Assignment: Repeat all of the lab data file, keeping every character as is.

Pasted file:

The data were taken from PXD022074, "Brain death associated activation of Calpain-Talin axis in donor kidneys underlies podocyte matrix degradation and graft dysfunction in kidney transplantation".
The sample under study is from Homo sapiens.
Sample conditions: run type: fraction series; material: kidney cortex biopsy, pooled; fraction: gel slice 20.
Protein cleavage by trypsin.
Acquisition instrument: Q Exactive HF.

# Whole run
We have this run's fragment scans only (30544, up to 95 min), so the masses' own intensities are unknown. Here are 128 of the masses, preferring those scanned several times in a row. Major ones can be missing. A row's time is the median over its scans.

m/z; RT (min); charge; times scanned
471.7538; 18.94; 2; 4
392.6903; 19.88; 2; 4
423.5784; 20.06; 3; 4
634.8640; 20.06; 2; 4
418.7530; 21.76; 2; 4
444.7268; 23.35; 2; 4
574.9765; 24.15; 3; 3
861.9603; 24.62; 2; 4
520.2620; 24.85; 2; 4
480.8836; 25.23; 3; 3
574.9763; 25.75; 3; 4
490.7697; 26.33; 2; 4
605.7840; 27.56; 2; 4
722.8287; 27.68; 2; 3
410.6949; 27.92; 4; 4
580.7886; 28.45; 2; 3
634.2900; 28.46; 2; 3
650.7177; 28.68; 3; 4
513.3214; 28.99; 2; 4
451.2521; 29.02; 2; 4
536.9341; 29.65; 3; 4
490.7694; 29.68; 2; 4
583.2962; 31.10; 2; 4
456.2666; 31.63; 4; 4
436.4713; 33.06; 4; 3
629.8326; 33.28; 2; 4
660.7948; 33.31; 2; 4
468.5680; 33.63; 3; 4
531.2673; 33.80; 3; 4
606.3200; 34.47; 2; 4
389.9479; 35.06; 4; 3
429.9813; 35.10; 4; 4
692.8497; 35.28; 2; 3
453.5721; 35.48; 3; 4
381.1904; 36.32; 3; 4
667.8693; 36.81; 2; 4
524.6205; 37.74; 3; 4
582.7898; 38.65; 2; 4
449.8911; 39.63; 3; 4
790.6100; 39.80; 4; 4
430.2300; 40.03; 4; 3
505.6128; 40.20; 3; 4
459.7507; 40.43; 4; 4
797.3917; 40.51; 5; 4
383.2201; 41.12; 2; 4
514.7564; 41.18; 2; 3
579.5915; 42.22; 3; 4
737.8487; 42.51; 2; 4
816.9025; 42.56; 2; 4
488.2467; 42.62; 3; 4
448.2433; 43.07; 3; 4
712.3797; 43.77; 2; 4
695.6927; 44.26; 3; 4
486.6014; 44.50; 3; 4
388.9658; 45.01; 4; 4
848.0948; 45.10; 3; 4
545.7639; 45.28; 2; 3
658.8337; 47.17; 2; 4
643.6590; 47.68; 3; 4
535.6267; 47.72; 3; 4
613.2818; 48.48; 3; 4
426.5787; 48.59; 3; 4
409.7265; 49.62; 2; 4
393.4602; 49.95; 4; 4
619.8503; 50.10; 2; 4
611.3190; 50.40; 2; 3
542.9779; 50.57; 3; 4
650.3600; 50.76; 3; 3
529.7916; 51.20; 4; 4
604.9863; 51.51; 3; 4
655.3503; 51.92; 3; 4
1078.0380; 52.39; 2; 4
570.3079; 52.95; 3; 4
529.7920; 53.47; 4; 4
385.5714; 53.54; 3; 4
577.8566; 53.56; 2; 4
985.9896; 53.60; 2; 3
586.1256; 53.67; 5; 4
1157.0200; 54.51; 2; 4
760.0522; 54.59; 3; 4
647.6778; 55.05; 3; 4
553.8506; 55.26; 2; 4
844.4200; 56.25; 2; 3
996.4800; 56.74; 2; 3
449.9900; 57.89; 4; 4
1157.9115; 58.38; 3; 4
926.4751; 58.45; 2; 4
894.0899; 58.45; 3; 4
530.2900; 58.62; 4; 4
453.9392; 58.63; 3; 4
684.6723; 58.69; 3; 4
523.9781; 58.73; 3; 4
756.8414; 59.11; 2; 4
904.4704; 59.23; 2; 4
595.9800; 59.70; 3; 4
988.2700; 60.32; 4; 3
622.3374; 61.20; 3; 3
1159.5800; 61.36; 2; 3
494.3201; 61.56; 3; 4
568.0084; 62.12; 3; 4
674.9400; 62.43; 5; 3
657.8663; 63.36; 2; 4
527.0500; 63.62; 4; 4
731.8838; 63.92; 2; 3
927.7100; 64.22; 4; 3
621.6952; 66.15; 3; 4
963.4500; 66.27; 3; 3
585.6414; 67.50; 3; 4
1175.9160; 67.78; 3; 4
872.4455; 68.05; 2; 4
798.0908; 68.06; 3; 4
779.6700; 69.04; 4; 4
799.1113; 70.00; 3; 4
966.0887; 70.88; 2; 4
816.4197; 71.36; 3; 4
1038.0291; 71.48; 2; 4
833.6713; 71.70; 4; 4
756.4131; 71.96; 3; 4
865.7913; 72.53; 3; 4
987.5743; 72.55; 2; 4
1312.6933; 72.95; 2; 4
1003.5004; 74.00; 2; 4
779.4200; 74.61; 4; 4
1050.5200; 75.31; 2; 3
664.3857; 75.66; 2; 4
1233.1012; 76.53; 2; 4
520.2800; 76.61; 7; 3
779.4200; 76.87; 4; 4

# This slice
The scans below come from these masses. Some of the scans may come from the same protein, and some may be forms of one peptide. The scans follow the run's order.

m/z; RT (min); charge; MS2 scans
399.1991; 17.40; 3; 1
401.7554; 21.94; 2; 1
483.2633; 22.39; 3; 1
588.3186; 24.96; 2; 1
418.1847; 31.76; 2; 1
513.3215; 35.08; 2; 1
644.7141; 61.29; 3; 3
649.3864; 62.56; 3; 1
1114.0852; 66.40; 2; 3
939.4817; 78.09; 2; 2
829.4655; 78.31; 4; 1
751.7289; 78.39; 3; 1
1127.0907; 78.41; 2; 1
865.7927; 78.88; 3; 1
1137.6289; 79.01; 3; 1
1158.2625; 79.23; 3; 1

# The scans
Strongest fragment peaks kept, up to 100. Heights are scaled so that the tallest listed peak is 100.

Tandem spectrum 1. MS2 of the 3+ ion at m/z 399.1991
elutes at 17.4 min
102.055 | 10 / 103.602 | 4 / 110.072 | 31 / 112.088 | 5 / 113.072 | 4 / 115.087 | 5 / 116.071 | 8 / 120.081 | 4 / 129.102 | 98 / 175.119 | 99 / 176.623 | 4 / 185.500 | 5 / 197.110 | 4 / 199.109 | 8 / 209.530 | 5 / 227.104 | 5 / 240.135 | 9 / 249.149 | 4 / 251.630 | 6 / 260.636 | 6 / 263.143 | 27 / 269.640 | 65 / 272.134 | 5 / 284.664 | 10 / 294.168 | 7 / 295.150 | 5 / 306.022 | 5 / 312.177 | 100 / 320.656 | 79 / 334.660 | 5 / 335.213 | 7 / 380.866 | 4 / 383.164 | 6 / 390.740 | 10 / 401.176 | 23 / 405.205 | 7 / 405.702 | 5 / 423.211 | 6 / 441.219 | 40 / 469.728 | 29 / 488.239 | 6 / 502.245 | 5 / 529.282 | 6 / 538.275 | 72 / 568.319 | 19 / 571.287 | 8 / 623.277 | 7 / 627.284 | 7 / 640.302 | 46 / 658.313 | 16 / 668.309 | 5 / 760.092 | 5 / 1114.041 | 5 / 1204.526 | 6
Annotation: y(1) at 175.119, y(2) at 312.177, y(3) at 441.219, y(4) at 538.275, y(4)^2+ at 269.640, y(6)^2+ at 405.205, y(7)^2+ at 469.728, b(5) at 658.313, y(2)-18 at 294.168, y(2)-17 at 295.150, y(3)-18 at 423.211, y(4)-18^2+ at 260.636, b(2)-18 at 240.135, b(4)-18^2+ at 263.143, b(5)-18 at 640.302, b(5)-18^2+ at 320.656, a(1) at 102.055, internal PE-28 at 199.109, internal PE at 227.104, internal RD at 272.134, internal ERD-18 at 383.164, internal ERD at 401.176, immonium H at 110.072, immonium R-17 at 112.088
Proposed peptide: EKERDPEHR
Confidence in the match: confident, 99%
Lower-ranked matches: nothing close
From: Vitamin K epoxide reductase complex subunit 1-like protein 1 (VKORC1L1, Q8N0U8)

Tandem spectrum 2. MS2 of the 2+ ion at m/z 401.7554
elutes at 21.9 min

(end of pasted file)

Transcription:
The data were taken from PXD022074, "Brain death associated activation of Calpain-Talin axis in donor kidneys underlies podocyte matrix degradation and graft dysfunction in kidney transplantation".
The sample under study is from Homo sapiens.
Sample conditions: run type: fraction series; material: kidney cortex biopsy, pooled; fraction: gel slice 20.
Protein cleavage by trypsin.
Acquisition instrument: Q Exactive HF.

# Whole run
We have this run's fragment scans only (30544, up to 95 min), so the masses' own intensities are unknown. Here are 128 of the masses, preferring those scanned several times in a row. Major ones can be missing. A row's time is the median over its scans.

m/z; RT (min); charge; times scanned
471.7538; 18.94; 2; 4
392.6903; 19.88; 2; 4
423.5784; 20.06; 3; 4
634.8640; 20.06; 2; 4
418.7530; 21.76; 2; 4
444.7268; 23.35; 2; 4
574.9765; 24.15; 3; 3
861.9603; 24.62; 2; 4
520.2620; 24.85; 2; 4
480.8836; 25.23; 3; 3
574.9763; 25.75; 3; 4
490.7697; 26.33; 2; 4
605.7840; 27.56; 2; 4
722.8287; 27.68; 2; 3
410.6949; 27.92; 4; 4
580.7886; 28.45; 2; 3
634.2900; 28.46; 2; 3
650.7177; 28.68; 3; 4
513.3214; 28.99; 2; 4
451.2521; 29.02; 2; 4
536.9341; 29.65; 3; 4
490.7694; 29.68; 2; 4
583.2962; 31.10; 2; 4
456.2666; 31.63; 4; 4
436.4713; 33.06; 4; 3
629.8326; 33.28; 2; 4
660.7948; 33.31; 2; 4
468.5680; 33.63; 3; 4
531.2673; 33.80; 3; 4
606.3200; 34.47; 2; 4
389.9479; 35.06; 4; 3
429.9813; 35.10; 4; 4
692.8497; 35.28; 2; 3
453.5721; 35.48; 3; 4
381.1904; 36.32; 3; 4
667.8693; 36.81; 2; 4
524.6205; 37.74; 3; 4
582.7898; 38.65; 2; 4
449.8911; 39.63; 3; 4
790.6100; 39.80; 4; 4
430.2300; 40.03; 4; 3
505.6128; 40.20; 3; 4
459.7507; 40.43; 4; 4
797.3917; 40.51; 5; 4
383.2201; 41.12; 2; 4
514.7564; 41.18; 2; 3
579.5915; 42.22; 3; 4
737.8487; 42.51; 2; 4
816.9025; 42.56; 2; 4
488.2467; 42.62; 3; 4
448.2433; 43.07; 3; 4
712.3797; 43.77; 2; 4
695.6927; 44.26; 3; 4
486.6014; 44.50; 3; 4
388.9658; 45.01; 4; 4
848.0948; 45.10; 3; 4
545.7639; 45.28; 2; 3
658.8337; 47.17; 2; 4
643.6590; 47.68; 3; 4
535.6267; 47.72; 3; 4
613.2818; 48.48; 3; 4
426.5787; 48.59; 3; 4
409.7265; 49.62; 2; 4
393.4602; 49.95; 4; 4
619.8503; 50.10; 2; 4
611.3190; 50.40; 2; 3
542.9779; 50.57; 3; 4
650.3600; 50.76; 3; 3
529.7916; 51.20; 4; 4
604.9863; 51.51; 3; 4
655.3503; 51.92; 3; 4
1078.0380; 52.39; 2; 4
570.3079; 52.95; 3; 4
529.7920; 53.47; 4; 4
385.5714; 53.54; 3; 4
577.8566; 53.56; 2; 4
985.9896; 53.60; 2; 3
586.1256; 53.67; 5; 4
1157.0200; 54.51; 2; 4
760.0522; 54.59; 3; 4
647.6778; 55.05; 3; 4
553.8506; 55.26; 2; 4
844.4200; 56.25; 2; 3
996.4800; 56.74; 2; 3
449.9900; 57.89; 4; 4
1157.9115; 58.38; 3; 4
926.4751; 58.45; 2; 4
894.0899; 58.45; 3; 4
530.2900; 58.62; 4; 4
453.9392; 58.63; 3; 4
684.6723; 58.69; 3; 4
523.9781; 58.73; 3; 4
756.8414; 59.11; 2; 4
904.4704; 59.23; 2; 4
595.9800; 59.70; 3; 4
988.2700; 60.32; 4; 3
622.3374; 61.20; 3; 3
1159.5800; 61.36; 2; 3
494.3201; 61.56; 3; 4
568.0084; 62.12; 3; 4
674.9400; 62.43; 5; 3
657.8663; 63.36; 2; 4
527.0500; 63.62; 4; 4
731.8838; 63.92; 2; 3
927.7100; 64.22; 4; 3
621.6952; 66.15; 3; 4
963.4500; 66.27; 3; 3
585.6414; 67.50; 3; 4
1175.9160; 67.78; 3; 4
872.4455; 68.05; 2; 4
798.0908; 68.06; 3; 4
779.6700; 69.04; 4; 4
799.1113; 70.00; 3; 4
966.0887; 70.88; 2; 4
816.4197; 71.36; 3; 4
1038.0291; 71.48; 2; 4
833.6713; 71.70; 4; 4
756.4131; 71.96; 3; 4
865.7913; 72.53; 3; 4
987.5743; 72.55; 2; 4
1312.6933; 72.95; 2; 4
1003.5004; 74.00; 2; 4
779.4200; 74.61; 4; 4
1050.5200; 75.31; 2; 3
664.3857; 75.66; 2; 4
1233.1012; 76.53; 2; 4
520.2800; 76.61; 7; 3
779.4200; 76.87; 4; 4

# This slice
The scans below come from these masses. Some of the scans may come from the same protein, and some may be forms of one peptide. The scans follow the run's order.

m/z; RT (min); charge; MS2 scans
399.1991; 17.40; 3; 1
401.7554; 21.94; 2; 1
483.2633; 22.39; 3; 1
588.3186; 24.96; 2; 1
418.1847; 31.76; 2; 1
513.3215; 35.08; 2; 1
644.7141; 61.29; 3; 3
649.3864; 62.56; 3; 1
1114.0852; 66.40; 2; 3
939.4817; 78.09; 2; 2
829.4655; 78.31; 4; 1
751.7289; 78.39; 3; 1
1127.0907; 78.41; 2; 1
865.7927; 78.88; 3; 1
1137.6289; 79.01; 3; 1
1158.2625; 79.23; 3; 1

# The scans
Strongest fragment peaks kept, up to 100. Heights are scaled so that the tallest listed peak is 100.

Tandem spectrum 1. MS2 of the 3+ ion at m/z 399.1991
elutes at 17.4 min
102.055 | 10 / 103.602 | 4 / 110.072 | 31 / 112.088 | 5 / 113.072 | 4 / 115.087 | 5 / 116.071 | 8 / 120.081 | 4 / 129.102 | 98 / 175.119 | 99 / 176.623 | 4 / 185.500 | 5 / 197.110 | 4 / 199.109 | 8 / 209.530 | 5 / 227.104 | 5 / 240.135 | 9 / 249.149 | 4 / 251.630 | 6 / 260.636 | 6 / 263.143 | 27 / 269.640 | 65 / 272.134 | 5 / 284.664 | 10 / 294.168 | 7 / 295.150 | 5 / 306.022 | 5 / 312.177 | 100 / 320.656 | 79 / 334.660 | 5 / 335.213 | 7 / 380.866 | 4 / 383.164 | 6 / 390.740 | 10 / 401.176 | 23 / 405.205 | 7 / 405.702 | 5 / 423.211 | 6 / 441.219 | 40 / 469.728 | 29 / 488.239 | 6 / 502.245 | 5 / 529.282 | 6 / 538.275 | 72 / 568.319 | 19 / 571.287 | 8 / 623.277 | 7 / 627.284 | 7 / 640.302 | 46 / 658.313 | 16 / 668.309 | 5 / 760.092 | 5 / 1114.041 | 5 / 1204.526 | 6
Annotation: y(1) at 175.119, y(2) at 312.177, y(3) at 441.219, y(4) at 538.275, y(4)^2+ at 269.640, y(6)^2+ at 405.205, y(7)^2+ at 469.728, b(5) at 658.313, y(2)-18 at 294.168, y(2)-17 at 295.150, y(3)-18 at 423.211, y(4)-18^2+ at 260.636, b(2)-18 at 240.135, b(4)-18^2+ at 263.143, b(5)-18 at 640.302, b(5)-18^2+ at 320.656, a(1) at 102.055, internal PE-28 at 199.109, internal PE at 227.104, internal RD at 272.134, internal ERD-18 at 383.164, internal ERD at 401.176, immonium H at 110.072, immonium R-17 at 112.088
Proposed peptide: EKERDPEHR
Confidence in the match: confident, 99%
Lower-ranked matches: nothing close
From: Vitamin K epoxide reductase complex subunit 1-like protein 1 (VKORC1L1, Q8N0U8)

Tandem spectrum 2. MS2 of the 2+ ion at m/z 401.7554
elutes at 21.9 min